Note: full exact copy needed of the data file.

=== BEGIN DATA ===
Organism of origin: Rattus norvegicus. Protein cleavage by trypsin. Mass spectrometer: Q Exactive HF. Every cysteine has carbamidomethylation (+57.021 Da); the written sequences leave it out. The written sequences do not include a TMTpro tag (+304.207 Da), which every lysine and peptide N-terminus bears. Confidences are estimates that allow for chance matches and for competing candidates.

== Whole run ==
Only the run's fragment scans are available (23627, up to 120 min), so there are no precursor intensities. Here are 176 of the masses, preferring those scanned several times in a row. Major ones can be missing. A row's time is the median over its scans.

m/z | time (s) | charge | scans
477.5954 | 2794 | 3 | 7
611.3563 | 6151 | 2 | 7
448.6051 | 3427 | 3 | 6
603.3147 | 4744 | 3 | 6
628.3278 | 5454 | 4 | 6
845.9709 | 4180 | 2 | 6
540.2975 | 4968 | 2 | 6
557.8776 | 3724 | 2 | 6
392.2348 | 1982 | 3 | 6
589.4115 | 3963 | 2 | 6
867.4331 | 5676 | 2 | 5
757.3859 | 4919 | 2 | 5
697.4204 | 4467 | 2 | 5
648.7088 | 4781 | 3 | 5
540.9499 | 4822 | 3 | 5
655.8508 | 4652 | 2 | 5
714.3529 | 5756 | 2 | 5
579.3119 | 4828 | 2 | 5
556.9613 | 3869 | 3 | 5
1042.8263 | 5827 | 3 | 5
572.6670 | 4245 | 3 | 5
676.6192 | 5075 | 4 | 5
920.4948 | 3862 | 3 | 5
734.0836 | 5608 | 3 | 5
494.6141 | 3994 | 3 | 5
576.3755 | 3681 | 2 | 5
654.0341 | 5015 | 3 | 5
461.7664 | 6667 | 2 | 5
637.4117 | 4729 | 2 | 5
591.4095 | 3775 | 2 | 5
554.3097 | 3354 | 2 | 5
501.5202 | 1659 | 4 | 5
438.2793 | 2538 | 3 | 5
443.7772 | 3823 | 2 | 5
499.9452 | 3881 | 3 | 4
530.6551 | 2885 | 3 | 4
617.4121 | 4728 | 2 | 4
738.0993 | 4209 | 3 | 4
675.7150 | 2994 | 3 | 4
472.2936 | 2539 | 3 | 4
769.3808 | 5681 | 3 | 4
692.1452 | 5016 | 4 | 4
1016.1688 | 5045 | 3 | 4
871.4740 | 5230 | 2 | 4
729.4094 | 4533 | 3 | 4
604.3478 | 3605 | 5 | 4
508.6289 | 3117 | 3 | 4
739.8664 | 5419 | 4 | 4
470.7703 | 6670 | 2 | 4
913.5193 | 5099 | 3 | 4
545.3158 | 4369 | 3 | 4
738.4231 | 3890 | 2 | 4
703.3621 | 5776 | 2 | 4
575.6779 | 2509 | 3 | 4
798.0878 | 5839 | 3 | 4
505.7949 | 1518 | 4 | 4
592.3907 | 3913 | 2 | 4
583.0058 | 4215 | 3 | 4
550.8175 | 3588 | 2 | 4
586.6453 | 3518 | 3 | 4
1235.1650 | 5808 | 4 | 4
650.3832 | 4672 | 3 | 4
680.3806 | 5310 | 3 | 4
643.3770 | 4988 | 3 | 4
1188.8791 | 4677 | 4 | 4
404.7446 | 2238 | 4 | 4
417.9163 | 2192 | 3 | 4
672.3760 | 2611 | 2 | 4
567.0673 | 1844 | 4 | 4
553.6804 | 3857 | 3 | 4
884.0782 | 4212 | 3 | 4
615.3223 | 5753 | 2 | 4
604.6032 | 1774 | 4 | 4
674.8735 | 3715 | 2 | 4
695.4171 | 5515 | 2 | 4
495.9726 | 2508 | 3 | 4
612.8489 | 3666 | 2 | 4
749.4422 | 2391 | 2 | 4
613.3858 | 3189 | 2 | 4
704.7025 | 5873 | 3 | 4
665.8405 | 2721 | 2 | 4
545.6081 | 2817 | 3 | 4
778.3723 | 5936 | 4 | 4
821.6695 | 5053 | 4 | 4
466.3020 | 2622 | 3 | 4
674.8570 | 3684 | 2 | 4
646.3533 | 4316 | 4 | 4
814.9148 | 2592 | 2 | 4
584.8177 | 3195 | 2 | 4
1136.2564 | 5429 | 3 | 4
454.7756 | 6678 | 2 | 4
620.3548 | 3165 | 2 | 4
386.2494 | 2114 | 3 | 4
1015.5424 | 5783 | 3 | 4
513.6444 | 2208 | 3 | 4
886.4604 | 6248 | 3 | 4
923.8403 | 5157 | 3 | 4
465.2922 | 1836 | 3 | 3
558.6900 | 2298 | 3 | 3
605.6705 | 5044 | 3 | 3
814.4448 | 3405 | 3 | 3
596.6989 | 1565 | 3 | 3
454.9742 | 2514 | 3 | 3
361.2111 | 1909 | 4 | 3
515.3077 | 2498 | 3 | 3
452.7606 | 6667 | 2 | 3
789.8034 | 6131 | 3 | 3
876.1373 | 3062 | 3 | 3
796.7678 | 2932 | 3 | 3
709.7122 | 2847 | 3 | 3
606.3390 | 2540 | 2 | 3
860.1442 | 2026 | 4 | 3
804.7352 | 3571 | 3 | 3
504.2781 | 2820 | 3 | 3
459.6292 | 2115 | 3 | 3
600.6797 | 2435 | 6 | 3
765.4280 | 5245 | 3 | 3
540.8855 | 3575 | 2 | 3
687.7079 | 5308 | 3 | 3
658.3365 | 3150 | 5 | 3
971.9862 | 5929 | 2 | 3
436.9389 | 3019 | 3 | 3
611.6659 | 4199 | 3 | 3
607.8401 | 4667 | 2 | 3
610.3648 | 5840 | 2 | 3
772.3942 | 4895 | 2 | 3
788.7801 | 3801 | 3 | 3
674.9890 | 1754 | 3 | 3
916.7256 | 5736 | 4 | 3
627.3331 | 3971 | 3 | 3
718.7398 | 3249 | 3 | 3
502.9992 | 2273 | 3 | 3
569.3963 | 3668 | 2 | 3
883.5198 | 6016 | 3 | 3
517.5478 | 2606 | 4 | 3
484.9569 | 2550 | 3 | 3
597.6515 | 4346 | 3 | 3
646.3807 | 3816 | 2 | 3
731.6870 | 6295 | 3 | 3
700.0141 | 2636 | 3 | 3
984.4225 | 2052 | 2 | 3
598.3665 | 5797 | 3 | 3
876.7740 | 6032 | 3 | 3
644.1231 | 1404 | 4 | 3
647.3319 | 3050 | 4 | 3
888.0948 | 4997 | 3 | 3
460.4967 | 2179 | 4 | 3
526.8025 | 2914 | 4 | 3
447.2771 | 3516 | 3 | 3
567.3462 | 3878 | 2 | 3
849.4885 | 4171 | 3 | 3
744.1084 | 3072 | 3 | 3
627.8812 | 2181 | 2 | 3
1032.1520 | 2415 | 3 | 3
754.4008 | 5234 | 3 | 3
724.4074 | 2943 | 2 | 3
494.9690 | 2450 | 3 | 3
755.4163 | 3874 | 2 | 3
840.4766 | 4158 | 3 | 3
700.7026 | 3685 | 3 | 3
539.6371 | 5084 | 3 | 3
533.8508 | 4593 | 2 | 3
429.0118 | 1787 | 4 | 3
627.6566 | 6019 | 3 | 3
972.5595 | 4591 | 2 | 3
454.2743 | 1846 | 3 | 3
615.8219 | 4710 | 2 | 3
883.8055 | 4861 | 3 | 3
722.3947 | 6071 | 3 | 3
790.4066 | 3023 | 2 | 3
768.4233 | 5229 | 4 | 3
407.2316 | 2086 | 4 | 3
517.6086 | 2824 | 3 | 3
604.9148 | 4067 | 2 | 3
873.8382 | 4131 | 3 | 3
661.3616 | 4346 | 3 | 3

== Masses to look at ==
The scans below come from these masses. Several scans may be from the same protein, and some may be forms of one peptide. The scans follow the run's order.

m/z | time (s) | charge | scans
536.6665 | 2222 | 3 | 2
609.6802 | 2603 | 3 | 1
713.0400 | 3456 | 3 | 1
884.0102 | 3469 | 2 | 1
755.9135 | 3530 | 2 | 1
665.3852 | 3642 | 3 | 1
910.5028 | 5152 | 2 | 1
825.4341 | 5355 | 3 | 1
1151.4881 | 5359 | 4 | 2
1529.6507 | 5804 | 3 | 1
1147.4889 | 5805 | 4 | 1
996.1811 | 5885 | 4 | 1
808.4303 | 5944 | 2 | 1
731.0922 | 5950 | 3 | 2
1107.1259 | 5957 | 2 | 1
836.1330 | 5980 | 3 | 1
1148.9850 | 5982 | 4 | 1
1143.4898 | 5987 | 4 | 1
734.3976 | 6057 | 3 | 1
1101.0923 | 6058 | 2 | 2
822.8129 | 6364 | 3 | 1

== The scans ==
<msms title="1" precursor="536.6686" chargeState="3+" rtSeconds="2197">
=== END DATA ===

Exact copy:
Organism of origin: Rattus norvegicus. Protein cleavage by trypsin. Mass spectrometer: Q Exactive HF. Every cysteine has carbamidomethylation (+57.021 Da); the written sequences leave it out. The written sequences do not include a TMTpro tag (+304.207 Da), which every lysine and peptide N-terminus bears. Confidences are estimates that allow for chance matches and for competing candidates.

== Whole run ==
Only the run's fragment scans are available (23627, up to 120 min), so there are no precursor intensities. Here are 176 of the masses, preferring those scanned several times in a row. Major ones can be missing. A row's time is the median over its scans.

m/z | time (s) | charge | scans
477.5954 | 2794 | 3 | 7
611.3563 | 6151 | 2 | 7
448.6051 | 3427 | 3 | 6
603.3147 | 4744 | 3 | 6
628.3278 | 5454 | 4 | 6
845.9709 | 4180 | 2 | 6
540.2975 | 4968 | 2 | 6
557.8776 | 3724 | 2 | 6
392.2348 | 1982 | 3 | 6
589.4115 | 3963 | 2 | 6
867.4331 | 5676 | 2 | 5
757.3859 | 4919 | 2 | 5
697.4204 | 4467 | 2 | 5
648.7088 | 4781 | 3 | 5
540.9499 | 4822 | 3 | 5
655.8508 | 4652 | 2 | 5
714.3529 | 5756 | 2 | 5
579.3119 | 4828 | 2 | 5
556.9613 | 3869 | 3 | 5
1042.8263 | 5827 | 3 | 5
572.6670 | 4245 | 3 | 5
676.6192 | 5075 | 4 | 5
920.4948 | 3862 | 3 | 5
734.0836 | 5608 | 3 | 5
494.6141 | 3994 | 3 | 5
576.3755 | 3681 | 2 | 5
654.0341 | 5015 | 3 | 5
461.7664 | 6667 | 2 | 5
637.4117 | 4729 | 2 | 5
591.4095 | 3775 | 2 | 5
554.3097 | 3354 | 2 | 5
501.5202 | 1659 | 4 | 5
438.2793 | 2538 | 3 | 5
443.7772 | 3823 | 2 | 5
499.9452 | 3881 | 3 | 4
530.6551 | 2885 | 3 | 4
617.4121 | 4728 | 2 | 4
738.0993 | 4209 | 3 | 4
675.7150 | 2994 | 3 | 4
472.2936 | 2539 | 3 | 4
769.3808 | 5681 | 3 | 4
692.1452 | 5016 | 4 | 4
1016.1688 | 5045 | 3 | 4
871.4740 | 5230 | 2 | 4
729.4094 | 4533 | 3 | 4
604.3478 | 3605 | 5 | 4
508.6289 | 3117 | 3 | 4
739.8664 | 5419 | 4 | 4
470.7703 | 6670 | 2 | 4
913.5193 | 5099 | 3 | 4
545.3158 | 4369 | 3 | 4
738.4231 | 3890 | 2 | 4
703.3621 | 5776 | 2 | 4
575.6779 | 2509 | 3 | 4
798.0878 | 5839 | 3 | 4
505.7949 | 1518 | 4 | 4
592.3907 | 3913 | 2 | 4
583.0058 | 4215 | 3 | 4
550.8175 | 3588 | 2 | 4
586.6453 | 3518 | 3 | 4
1235.1650 | 5808 | 4 | 4
650.3832 | 4672 | 3 | 4
680.3806 | 5310 | 3 | 4
643.3770 | 4988 | 3 | 4
1188.8791 | 4677 | 4 | 4
404.7446 | 2238 | 4 | 4
417.9163 | 2192 | 3 | 4
672.3760 | 2611 | 2 | 4
567.0673 | 1844 | 4 | 4
553.6804 | 3857 | 3 | 4
884.0782 | 4212 | 3 | 4
615.3223 | 5753 | 2 | 4
604.6032 | 1774 | 4 | 4
674.8735 | 3715 | 2 | 4
695.4171 | 5515 | 2 | 4
495.9726 | 2508 | 3 | 4
612.8489 | 3666 | 2 | 4
749.4422 | 2391 | 2 | 4
613.3858 | 3189 | 2 | 4
704.7025 | 5873 | 3 | 4
665.8405 | 2721 | 2 | 4
545.6081 | 2817 | 3 | 4
778.3723 | 5936 | 4 | 4
821.6695 | 5053 | 4 | 4
466.3020 | 2622 | 3 | 4
674.8570 | 3684 | 2 | 4
646.3533 | 4316 | 4 | 4
814.9148 | 2592 | 2 | 4
584.8177 | 3195 | 2 | 4
1136.2564 | 5429 | 3 | 4
454.7756 | 6678 | 2 | 4
620.3548 | 3165 | 2 | 4
386.2494 | 2114 | 3 | 4
1015.5424 | 5783 | 3 | 4
513.6444 | 2208 | 3 | 4
886.4604 | 6248 | 3 | 4
923.8403 | 5157 | 3 | 4
465.2922 | 1836 | 3 | 3
558.6900 | 2298 | 3 | 3
605.6705 | 5044 | 3 | 3
814.4448 | 3405 | 3 | 3
596.6989 | 1565 | 3 | 3
454.9742 | 2514 | 3 | 3
361.2111 | 1909 | 4 | 3
515.3077 | 2498 | 3 | 3
452.7606 | 6667 | 2 | 3
789.8034 | 6131 | 3 | 3
876.1373 | 3062 | 3 | 3
796.7678 | 2932 | 3 | 3
709.7122 | 2847 | 3 | 3
606.3390 | 2540 | 2 | 3
860.1442 | 2026 | 4 | 3
804.7352 | 3571 | 3 | 3
504.2781 | 2820 | 3 | 3
459.6292 | 2115 | 3 | 3
600.6797 | 2435 | 6 | 3
765.4280 | 5245 | 3 | 3
540.8855 | 3575 | 2 | 3
687.7079 | 5308 | 3 | 3
658.3365 | 3150 | 5 | 3
971.9862 | 5929 | 2 | 3
436.9389 | 3019 | 3 | 3
611.6659 | 4199 | 3 | 3
607.8401 | 4667 | 2 | 3
610.3648 | 5840 | 2 | 3
772.3942 | 4895 | 2 | 3
788.7801 | 3801 | 3 | 3
674.9890 | 1754 | 3 | 3
916.7256 | 5736 | 4 | 3
627.3331 | 3971 | 3 | 3
718.7398 | 3249 | 3 | 3
502.9992 | 2273 | 3 | 3
569.3963 | 3668 | 2 | 3
883.5198 | 6016 | 3 | 3
517.5478 | 2606 | 4 | 3
484.9569 | 2550 | 3 | 3
597.6515 | 4346 | 3 | 3
646.3807 | 3816 | 2 | 3
731.6870 | 6295 | 3 | 3
700.0141 | 2636 | 3 | 3
984.4225 | 2052 | 2 | 3
598.3665 | 5797 | 3 | 3
876.7740 | 6032 | 3 | 3
644.1231 | 1404 | 4 | 3
647.3319 | 3050 | 4 | 3
888.0948 | 4997 | 3 | 3
460.4967 | 2179 | 4 | 3
526.8025 | 2914 | 4 | 3
447.2771 | 3516 | 3 | 3
567.3462 | 3878 | 2 | 3
849.4885 | 4171 | 3 | 3
744.1084 | 3072 | 3 | 3
627.8812 | 2181 | 2 | 3
1032.1520 | 2415 | 3 | 3
754.4008 | 5234 | 3 | 3
724.4074 | 2943 | 2 | 3
494.9690 | 2450 | 3 | 3
755.4163 | 3874 | 2 | 3
840.4766 | 4158 | 3 | 3
700.7026 | 3685 | 3 | 3
539.6371 | 5084 | 3 | 3
533.8508 | 4593 | 2 | 3
429.0118 | 1787 | 4 | 3
627.6566 | 6019 | 3 | 3
972.5595 | 4591 | 2 | 3
454.2743 | 1846 | 3 | 3
615.8219 | 4710 | 2 | 3
883.8055 | 4861 | 3 | 3
722.3947 | 6071 | 3 | 3
790.4066 | 3023 | 2 | 3
768.4233 | 5229 | 4 | 3
407.2316 | 2086 | 4 | 3
517.6086 | 2824 | 3 | 3
604.9148 | 4067 | 2 | 3
873.8382 | 4131 | 3 | 3
661.3616 | 4346 | 3 | 3

== Masses to look at ==
The scans below come from these masses. Several scans may be from the same protein, and some may be forms of one peptide. The scans follow the run's order.

m/z | time (s) | charge | scans
536.6665 | 2222 | 3 | 2
609.6802 | 2603 | 3 | 1
713.0400 | 3456 | 3 | 1
884.0102 | 3469 | 2 | 1
755.9135 | 3530 | 2 | 1
665.3852 | 3642 | 3 | 1
910.5028 | 5152 | 2 | 1
825.4341 | 5355 | 3 | 1
1151.4881 | 5359 | 4 | 2
1529.6507 | 5804 | 3 | 1
1147.4889 | 5805 | 4 | 1
996.1811 | 5885 | 4 | 1
808.4303 | 5944 | 2 | 1
731.0922 | 5950 | 3 | 2
1107.1259 | 5957 | 2 | 1
836.1330 | 5980 | 3 | 1
1148.9850 | 5982 | 4 | 1
1143.4898 | 5987 | 4 | 1
734.3976 | 6057 | 3 | 1
1101.0923 | 6058 | 2 | 2
822.8129 | 6364 | 3 | 1

== The scans ==
<msms title="1" precursor="536.6686" chargeState="3+" rtSeconds="2197">